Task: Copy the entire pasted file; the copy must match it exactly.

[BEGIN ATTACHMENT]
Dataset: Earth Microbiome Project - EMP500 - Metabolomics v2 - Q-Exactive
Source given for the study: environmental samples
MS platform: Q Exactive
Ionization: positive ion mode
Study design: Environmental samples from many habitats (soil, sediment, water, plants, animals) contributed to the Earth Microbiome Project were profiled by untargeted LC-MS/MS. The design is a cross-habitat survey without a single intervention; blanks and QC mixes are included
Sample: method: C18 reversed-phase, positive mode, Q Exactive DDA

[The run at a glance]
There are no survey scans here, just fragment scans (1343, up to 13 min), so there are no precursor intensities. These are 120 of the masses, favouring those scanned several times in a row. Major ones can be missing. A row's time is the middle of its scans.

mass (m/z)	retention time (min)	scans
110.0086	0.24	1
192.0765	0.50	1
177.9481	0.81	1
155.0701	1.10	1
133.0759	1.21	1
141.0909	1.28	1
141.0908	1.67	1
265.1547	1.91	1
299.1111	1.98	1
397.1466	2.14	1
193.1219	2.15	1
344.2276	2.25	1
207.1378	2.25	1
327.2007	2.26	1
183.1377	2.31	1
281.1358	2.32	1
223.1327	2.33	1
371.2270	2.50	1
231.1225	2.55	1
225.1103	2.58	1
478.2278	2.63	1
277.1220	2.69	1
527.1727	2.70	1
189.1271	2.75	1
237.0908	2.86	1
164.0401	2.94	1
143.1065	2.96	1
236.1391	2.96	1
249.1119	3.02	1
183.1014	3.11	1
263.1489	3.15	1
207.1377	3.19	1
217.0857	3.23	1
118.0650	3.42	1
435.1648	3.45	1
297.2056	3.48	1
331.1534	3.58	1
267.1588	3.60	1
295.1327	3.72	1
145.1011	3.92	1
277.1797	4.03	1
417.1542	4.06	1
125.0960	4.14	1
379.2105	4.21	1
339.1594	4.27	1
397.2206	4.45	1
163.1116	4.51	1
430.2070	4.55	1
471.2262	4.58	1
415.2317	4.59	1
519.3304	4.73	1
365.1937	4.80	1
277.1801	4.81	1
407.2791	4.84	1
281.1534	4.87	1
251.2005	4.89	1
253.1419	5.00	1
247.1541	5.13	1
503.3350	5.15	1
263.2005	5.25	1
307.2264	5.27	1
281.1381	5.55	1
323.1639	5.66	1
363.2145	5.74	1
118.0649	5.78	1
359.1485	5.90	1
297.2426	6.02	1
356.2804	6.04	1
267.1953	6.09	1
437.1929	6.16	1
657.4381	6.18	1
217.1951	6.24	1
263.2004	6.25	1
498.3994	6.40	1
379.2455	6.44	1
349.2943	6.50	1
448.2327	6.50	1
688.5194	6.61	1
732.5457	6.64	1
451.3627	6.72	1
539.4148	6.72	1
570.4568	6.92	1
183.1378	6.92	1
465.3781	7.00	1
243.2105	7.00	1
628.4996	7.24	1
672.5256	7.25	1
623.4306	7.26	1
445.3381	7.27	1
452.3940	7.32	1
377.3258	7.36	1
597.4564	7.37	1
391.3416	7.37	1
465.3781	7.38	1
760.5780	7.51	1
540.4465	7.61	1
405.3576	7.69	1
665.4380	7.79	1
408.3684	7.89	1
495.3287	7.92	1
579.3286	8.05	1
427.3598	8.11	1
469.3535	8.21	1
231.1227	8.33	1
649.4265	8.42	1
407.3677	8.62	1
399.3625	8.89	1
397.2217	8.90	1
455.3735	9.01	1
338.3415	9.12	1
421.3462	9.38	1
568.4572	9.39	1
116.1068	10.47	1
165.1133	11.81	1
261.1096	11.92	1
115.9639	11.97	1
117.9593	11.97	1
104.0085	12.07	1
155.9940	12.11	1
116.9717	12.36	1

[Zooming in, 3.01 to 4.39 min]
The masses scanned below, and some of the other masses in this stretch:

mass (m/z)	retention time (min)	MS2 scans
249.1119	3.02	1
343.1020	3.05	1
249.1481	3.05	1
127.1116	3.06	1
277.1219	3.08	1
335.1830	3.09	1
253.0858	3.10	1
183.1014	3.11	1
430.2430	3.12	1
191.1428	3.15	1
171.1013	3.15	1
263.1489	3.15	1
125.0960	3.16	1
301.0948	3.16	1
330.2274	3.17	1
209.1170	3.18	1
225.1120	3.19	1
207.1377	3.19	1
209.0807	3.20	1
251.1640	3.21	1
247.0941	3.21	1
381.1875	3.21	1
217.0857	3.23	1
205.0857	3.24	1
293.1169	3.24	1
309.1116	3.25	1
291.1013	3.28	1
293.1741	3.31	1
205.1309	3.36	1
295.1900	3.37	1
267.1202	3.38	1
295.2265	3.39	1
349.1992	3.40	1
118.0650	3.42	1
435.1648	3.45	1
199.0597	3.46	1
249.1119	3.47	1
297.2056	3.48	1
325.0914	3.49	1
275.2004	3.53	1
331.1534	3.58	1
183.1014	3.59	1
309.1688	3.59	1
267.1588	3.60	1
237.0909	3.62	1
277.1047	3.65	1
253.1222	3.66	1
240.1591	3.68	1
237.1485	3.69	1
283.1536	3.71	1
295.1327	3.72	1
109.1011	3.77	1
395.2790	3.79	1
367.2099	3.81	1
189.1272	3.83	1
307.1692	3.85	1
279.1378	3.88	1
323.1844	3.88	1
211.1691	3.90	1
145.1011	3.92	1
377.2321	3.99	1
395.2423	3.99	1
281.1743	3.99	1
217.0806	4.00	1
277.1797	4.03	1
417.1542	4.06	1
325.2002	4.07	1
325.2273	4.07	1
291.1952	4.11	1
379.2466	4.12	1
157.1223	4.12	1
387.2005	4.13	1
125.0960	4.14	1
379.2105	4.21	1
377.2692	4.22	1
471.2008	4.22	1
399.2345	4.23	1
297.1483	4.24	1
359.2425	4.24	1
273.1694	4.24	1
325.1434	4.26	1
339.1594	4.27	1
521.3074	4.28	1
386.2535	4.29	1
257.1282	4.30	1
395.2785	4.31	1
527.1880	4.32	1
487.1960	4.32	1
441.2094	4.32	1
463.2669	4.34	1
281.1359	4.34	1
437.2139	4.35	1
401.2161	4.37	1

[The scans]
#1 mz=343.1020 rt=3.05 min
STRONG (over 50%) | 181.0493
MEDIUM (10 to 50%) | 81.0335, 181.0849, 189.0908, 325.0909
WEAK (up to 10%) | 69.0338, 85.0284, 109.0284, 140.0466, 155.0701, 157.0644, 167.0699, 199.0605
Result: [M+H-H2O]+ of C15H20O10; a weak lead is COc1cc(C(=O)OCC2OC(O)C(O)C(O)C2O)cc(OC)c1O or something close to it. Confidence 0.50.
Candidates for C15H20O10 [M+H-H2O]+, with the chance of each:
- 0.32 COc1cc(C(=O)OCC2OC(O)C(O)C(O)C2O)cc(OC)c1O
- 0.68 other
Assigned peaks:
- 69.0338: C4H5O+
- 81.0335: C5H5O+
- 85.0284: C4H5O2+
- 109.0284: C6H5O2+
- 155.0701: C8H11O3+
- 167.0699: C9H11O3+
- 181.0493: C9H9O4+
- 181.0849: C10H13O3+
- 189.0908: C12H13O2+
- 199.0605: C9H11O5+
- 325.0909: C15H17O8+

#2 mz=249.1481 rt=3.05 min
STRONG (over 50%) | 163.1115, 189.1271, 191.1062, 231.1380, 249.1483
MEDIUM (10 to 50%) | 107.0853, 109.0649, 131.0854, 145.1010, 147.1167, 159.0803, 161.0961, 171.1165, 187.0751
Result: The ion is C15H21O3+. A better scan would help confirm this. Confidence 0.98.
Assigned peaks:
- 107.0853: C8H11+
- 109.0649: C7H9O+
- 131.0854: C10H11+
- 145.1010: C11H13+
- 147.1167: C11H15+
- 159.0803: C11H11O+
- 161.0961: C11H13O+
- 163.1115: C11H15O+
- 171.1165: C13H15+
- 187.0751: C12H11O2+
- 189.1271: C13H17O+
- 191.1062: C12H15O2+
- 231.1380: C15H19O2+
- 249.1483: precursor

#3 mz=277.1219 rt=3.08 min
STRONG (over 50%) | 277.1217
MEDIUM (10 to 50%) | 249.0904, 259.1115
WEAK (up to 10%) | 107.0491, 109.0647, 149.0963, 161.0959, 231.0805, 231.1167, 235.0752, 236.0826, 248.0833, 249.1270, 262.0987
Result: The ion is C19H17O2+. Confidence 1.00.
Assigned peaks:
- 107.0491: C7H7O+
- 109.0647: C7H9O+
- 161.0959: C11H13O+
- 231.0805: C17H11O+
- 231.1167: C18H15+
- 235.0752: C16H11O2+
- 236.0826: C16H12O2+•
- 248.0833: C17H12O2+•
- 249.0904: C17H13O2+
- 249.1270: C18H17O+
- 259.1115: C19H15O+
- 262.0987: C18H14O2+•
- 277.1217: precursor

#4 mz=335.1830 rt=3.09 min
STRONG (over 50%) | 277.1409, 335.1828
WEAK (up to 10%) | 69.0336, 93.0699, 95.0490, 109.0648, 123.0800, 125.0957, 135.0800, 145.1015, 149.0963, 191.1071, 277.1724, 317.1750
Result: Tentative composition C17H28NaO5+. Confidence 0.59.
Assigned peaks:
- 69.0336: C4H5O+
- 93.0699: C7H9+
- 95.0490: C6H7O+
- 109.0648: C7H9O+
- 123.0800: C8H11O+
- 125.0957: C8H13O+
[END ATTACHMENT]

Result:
Dataset: Earth Microbiome Project - EMP500 - Metabolomics v2 - Q-Exactive
Source given for the study: environmental samples
MS platform: Q Exactive
Ionization: positive ion mode
Study design: Environmental samples from many habitats (soil, sediment, water, plants, animals) contributed to the Earth Microbiome Project were profiled by untargeted LC-MS/MS. The design is a cross-habitat survey without a single intervention; blanks and QC mixes are included
Sample: method: C18 reversed-phase, positive mode, Q Exactive DDA

[The run at a glance]
There are no survey scans here, just fragment scans (1343, up to 13 min), so there are no precursor intensities. These are 120 of the masses, favouring those scanned several times in a row. Major ones can be missing. A row's time is the middle of its scans.

mass (m/z)	retention time (min)	scans
110.0086	0.24	1
192.0765	0.50	1
177.9481	0.81	1
155.0701	1.10	1
133.0759	1.21	1
141.0909	1.28	1
141.0908	1.67	1
265.1547	1.91	1
299.1111	1.98	1
397.1466	2.14	1
193.1219	2.15	1
344.2276	2.25	1
207.1378	2.25	1
327.2007	2.26	1
183.1377	2.31	1
281.1358	2.32	1
223.1327	2.33	1
371.2270	2.50	1
231.1225	2.55	1
225.1103	2.58	1
478.2278	2.63	1
277.1220	2.69	1
527.1727	2.70	1
189.1271	2.75	1
237.0908	2.86	1
164.0401	2.94	1
143.1065	2.96	1
236.1391	2.96	1
249.1119	3.02	1
183.1014	3.11	1
263.1489	3.15	1
207.1377	3.19	1
217.0857	3.23	1
118.0650	3.42	1
435.1648	3.45	1
297.2056	3.48	1
331.1534	3.58	1
267.1588	3.60	1
295.1327	3.72	1
145.1011	3.92	1
277.1797	4.03	1
417.1542	4.06	1
125.0960	4.14	1
379.2105	4.21	1
339.1594	4.27	1
397.2206	4.45	1
163.1116	4.51	1
430.2070	4.55	1
471.2262	4.58	1
415.2317	4.59	1
519.3304	4.73	1
365.1937	4.80	1
277.1801	4.81	1
407.2791	4.84	1
281.1534	4.87	1
251.2005	4.89	1
253.1419	5.00	1
247.1541	5.13	1
503.3350	5.15	1
263.2005	5.25	1
307.2264	5.27	1
281.1381	5.55	1
323.1639	5.66	1
363.2145	5.74	1
118.0649	5.78	1
359.1485	5.90	1
297.2426	6.02	1
356.2804	6.04	1
267.1953	6.09	1
437.1929	6.16	1
657.4381	6.18	1
217.1951	6.24	1
263.2004	6.25	1
498.3994	6.40	1
379.2455	6.44	1
349.2943	6.50	1
448.2327	6.50	1
688.5194	6.61	1
732.5457	6.64	1
451.3627	6.72	1
539.4148	6.72	1
570.4568	6.92	1
183.1378	6.92	1
465.3781	7.00	1
243.2105	7.00	1
628.4996	7.24	1
672.5256	7.25	1
623.4306	7.26	1
445.3381	7.27	1
452.3940	7.32	1
377.3258	7.36	1
597.4564	7.37	1
391.3416	7.37	1
465.3781	7.38	1
760.5780	7.51	1
540.4465	7.61	1
405.3576	7.69	1
665.4380	7.79	1
408.3684	7.89	1
495.3287	7.92	1
579.3286	8.05	1
427.3598	8.11	1
469.3535	8.21	1
231.1227	8.33	1
649.4265	8.42	1
407.3677	8.62	1
399.3625	8.89	1
397.2217	8.90	1
455.3735	9.01	1
338.3415	9.12	1
421.3462	9.38	1
568.4572	9.39	1
116.1068	10.47	1
165.1133	11.81	1
261.1096	11.92	1
115.9639	11.97	1
117.9593	11.97	1
104.0085	12.07	1
155.9940	12.11	1
116.9717	12.36	1

[Zooming in, 3.01 to 4.39 min]
The masses scanned below, and some of the other masses in this stretch:

mass (m/z)	retention time (min)	MS2 scans
249.1119	3.02	1
343.1020	3.05	1
249.1481	3.05	1
127.1116	3.06	1
277.1219	3.08	1
335.1830	3.09	1
253.0858	3.10	1
183.1014	3.11	1
430.2430	3.12	1
191.1428	3.15	1
171.1013	3.15	1
263.1489	3.15	1
125.0960	3.16	1
301.0948	3.16	1
330.2274	3.17	1
209.1170	3.18	1
225.1120	3.19	1
207.1377	3.19	1
209.0807	3.20	1
251.1640	3.21	1
247.0941	3.21	1
381.1875	3.21	1
217.0857	3.23	1
205.0857	3.24	1
293.1169	3.24	1
309.1116	3.25	1
291.1013	3.28	1
293.1741	3.31	1
205.1309	3.36	1
295.1900	3.37	1
267.1202	3.38	1
295.2265	3.39	1
349.1992	3.40	1
118.0650	3.42	1
435.1648	3.45	1
199.0597	3.46	1
249.1119	3.47	1
297.2056	3.48	1
325.0914	3.49	1
275.2004	3.53	1
331.1534	3.58	1
183.1014	3.59	1
309.1688	3.59	1
267.1588	3.60	1
237.0909	3.62	1
277.1047	3.65	1
253.1222	3.66	1
240.1591	3.68	1
237.1485	3.69	1
283.1536	3.71	1
295.1327	3.72	1
109.1011	3.77	1
395.2790	3.79	1
367.2099	3.81	1
189.1272	3.83	1
307.1692	3.85	1
279.1378	3.88	1
323.1844	3.88	1
211.1691	3.90	1
145.1011	3.92	1
377.2321	3.99	1
395.2423	3.99	1
281.1743	3.99	1
217.0806	4.00	1
277.1797	4.03	1
417.1542	4.06	1
325.2002	4.07	1
325.2273	4.07	1
291.1952	4.11	1
379.2466	4.12	1
157.1223	4.12	1
387.2005	4.13	1
125.0960	4.14	1
379.2105	4.21	1
377.2692	4.22	1
471.2008	4.22	1
399.2345	4.23	1
297.1483	4.24	1
359.2425	4.24	1
273.1694	4.24	1
325.1434	4.26	1
339.1594	4.27	1
521.3074	4.28	1
386.2535	4.29	1
257.1282	4.30	1
395.2785	4.31	1
527.1880	4.32	1
487.1960	4.32	1
441.2094	4.32	1
463.2669	4.34	1
281.1359	4.34	1
437.2139	4.35	1
401.2161	4.37	1

[The scans]
#1 mz=343.1020 rt=3.05 min
STRONG (over 50%) | 181.0493
MEDIUM (10 to 50%) | 81.0335, 181.0849, 189.0908, 325.0909
WEAK (up to 10%) | 69.0338, 85.0284, 109.0284, 140.0466, 155.0701, 157.0644, 167.0699, 199.0605
Result: [M+H-H2O]+ of C15H20O10; a weak lead is COc1cc(C(=O)OCC2OC(O)C(O)C(O)C2O)cc(OC)c1O or something close to it. Confidence 0.50.
Candidates for C15H20O10 [M+H-H2O]+, with the chance of each:
- 0.32 COc1cc(C(=O)OCC2OC(O)C(O)C(O)C2O)cc(OC)c1O
- 0.68 other
Assigned peaks:
- 69.0338: C4H5O+
- 81.0335: C5H5O+
- 85.0284: C4H5O2+
- 109.0284: C6H5O2+
- 155.0701: C8H11O3+
- 167.0699: C9H11O3+
- 181.0493: C9H9O4+
- 181.0849: C10H13O3+
- 189.0908: C12H13O2+
- 199.0605: C9H11O5+
- 325.0909: C15H17O8+

#2 mz=249.1481 rt=3.05 min
STRONG (over 50%) | 163.1115, 189.1271, 191.1062, 231.1380, 249.1483
MEDIUM (10 to 50%) | 107.0853, 109.0649, 131.0854, 145.1010, 147.1167, 159.0803, 161.0961, 171.1165, 187.0751
Result: The ion is C15H21O3+. A better scan would help confirm this. Confidence 0.98.
Assigned peaks:
- 107.0853: C8H11+
- 109.0649: C7H9O+
- 131.0854: C10H11+
- 145.1010: C11H13+
- 147.1167: C11H15+
- 159.0803: C11H11O+
- 161.0961: C11H13O+
- 163.1115: C11H15O+
- 171.1165: C13H15+
- 187.0751: C12H11O2+
- 189.1271: C13H17O+
- 191.1062: C12H15O2+
- 231.1380: C15H19O2+
- 249.1483: precursor

#3 mz=277.1219 rt=3.08 min
STRONG (over 50%) | 277.1217
MEDIUM (10 to 50%) | 249.0904, 259.1115
WEAK (up to 10%) | 107.0491, 109.0647, 149.0963, 161.0959, 231.0805, 231.1167, 235.0752, 236.0826, 248.0833, 249.1270, 262.0987
Result: The ion is C19H17O2+. Confidence 1.00.
Assigned peaks:
- 107.0491: C7H7O+
- 109.0647: C7H9O+
- 161.0959: C11H13O+
- 231.0805: C17H11O+
- 231.1167: C18H15+
- 235.0752: C16H11O2+
- 236.0826: C16H12O2+•
- 248.0833: C17H12O2+•
- 249.0904: C17H13O2+
- 249.1270: C18H17O+
- 259.1115: C19H15O+
- 262.0987: C18H14O2+•
- 277.1217: precursor

#4 mz=335.1830 rt=3.09 min
STRONG (over 50%) | 277.1409, 335.1828
WEAK (up to 10%) | 69.0336, 93.0699, 95.0490, 109.0648, 123.0800, 125.0957, 135.0800, 145.1015, 149.0963, 191.1071, 277.1724, 317.1750
Result: Tentative composition C17H28NaO5+. Confidence 0.59.
Assigned peaks:
- 69.0336: C4H5O+
- 93.0699: C7H9+
- 95.0490: C6H7O+
- 109.0648: C7H9O+
- 123.0800: C8H11O+
- 125.0957: C8H13O+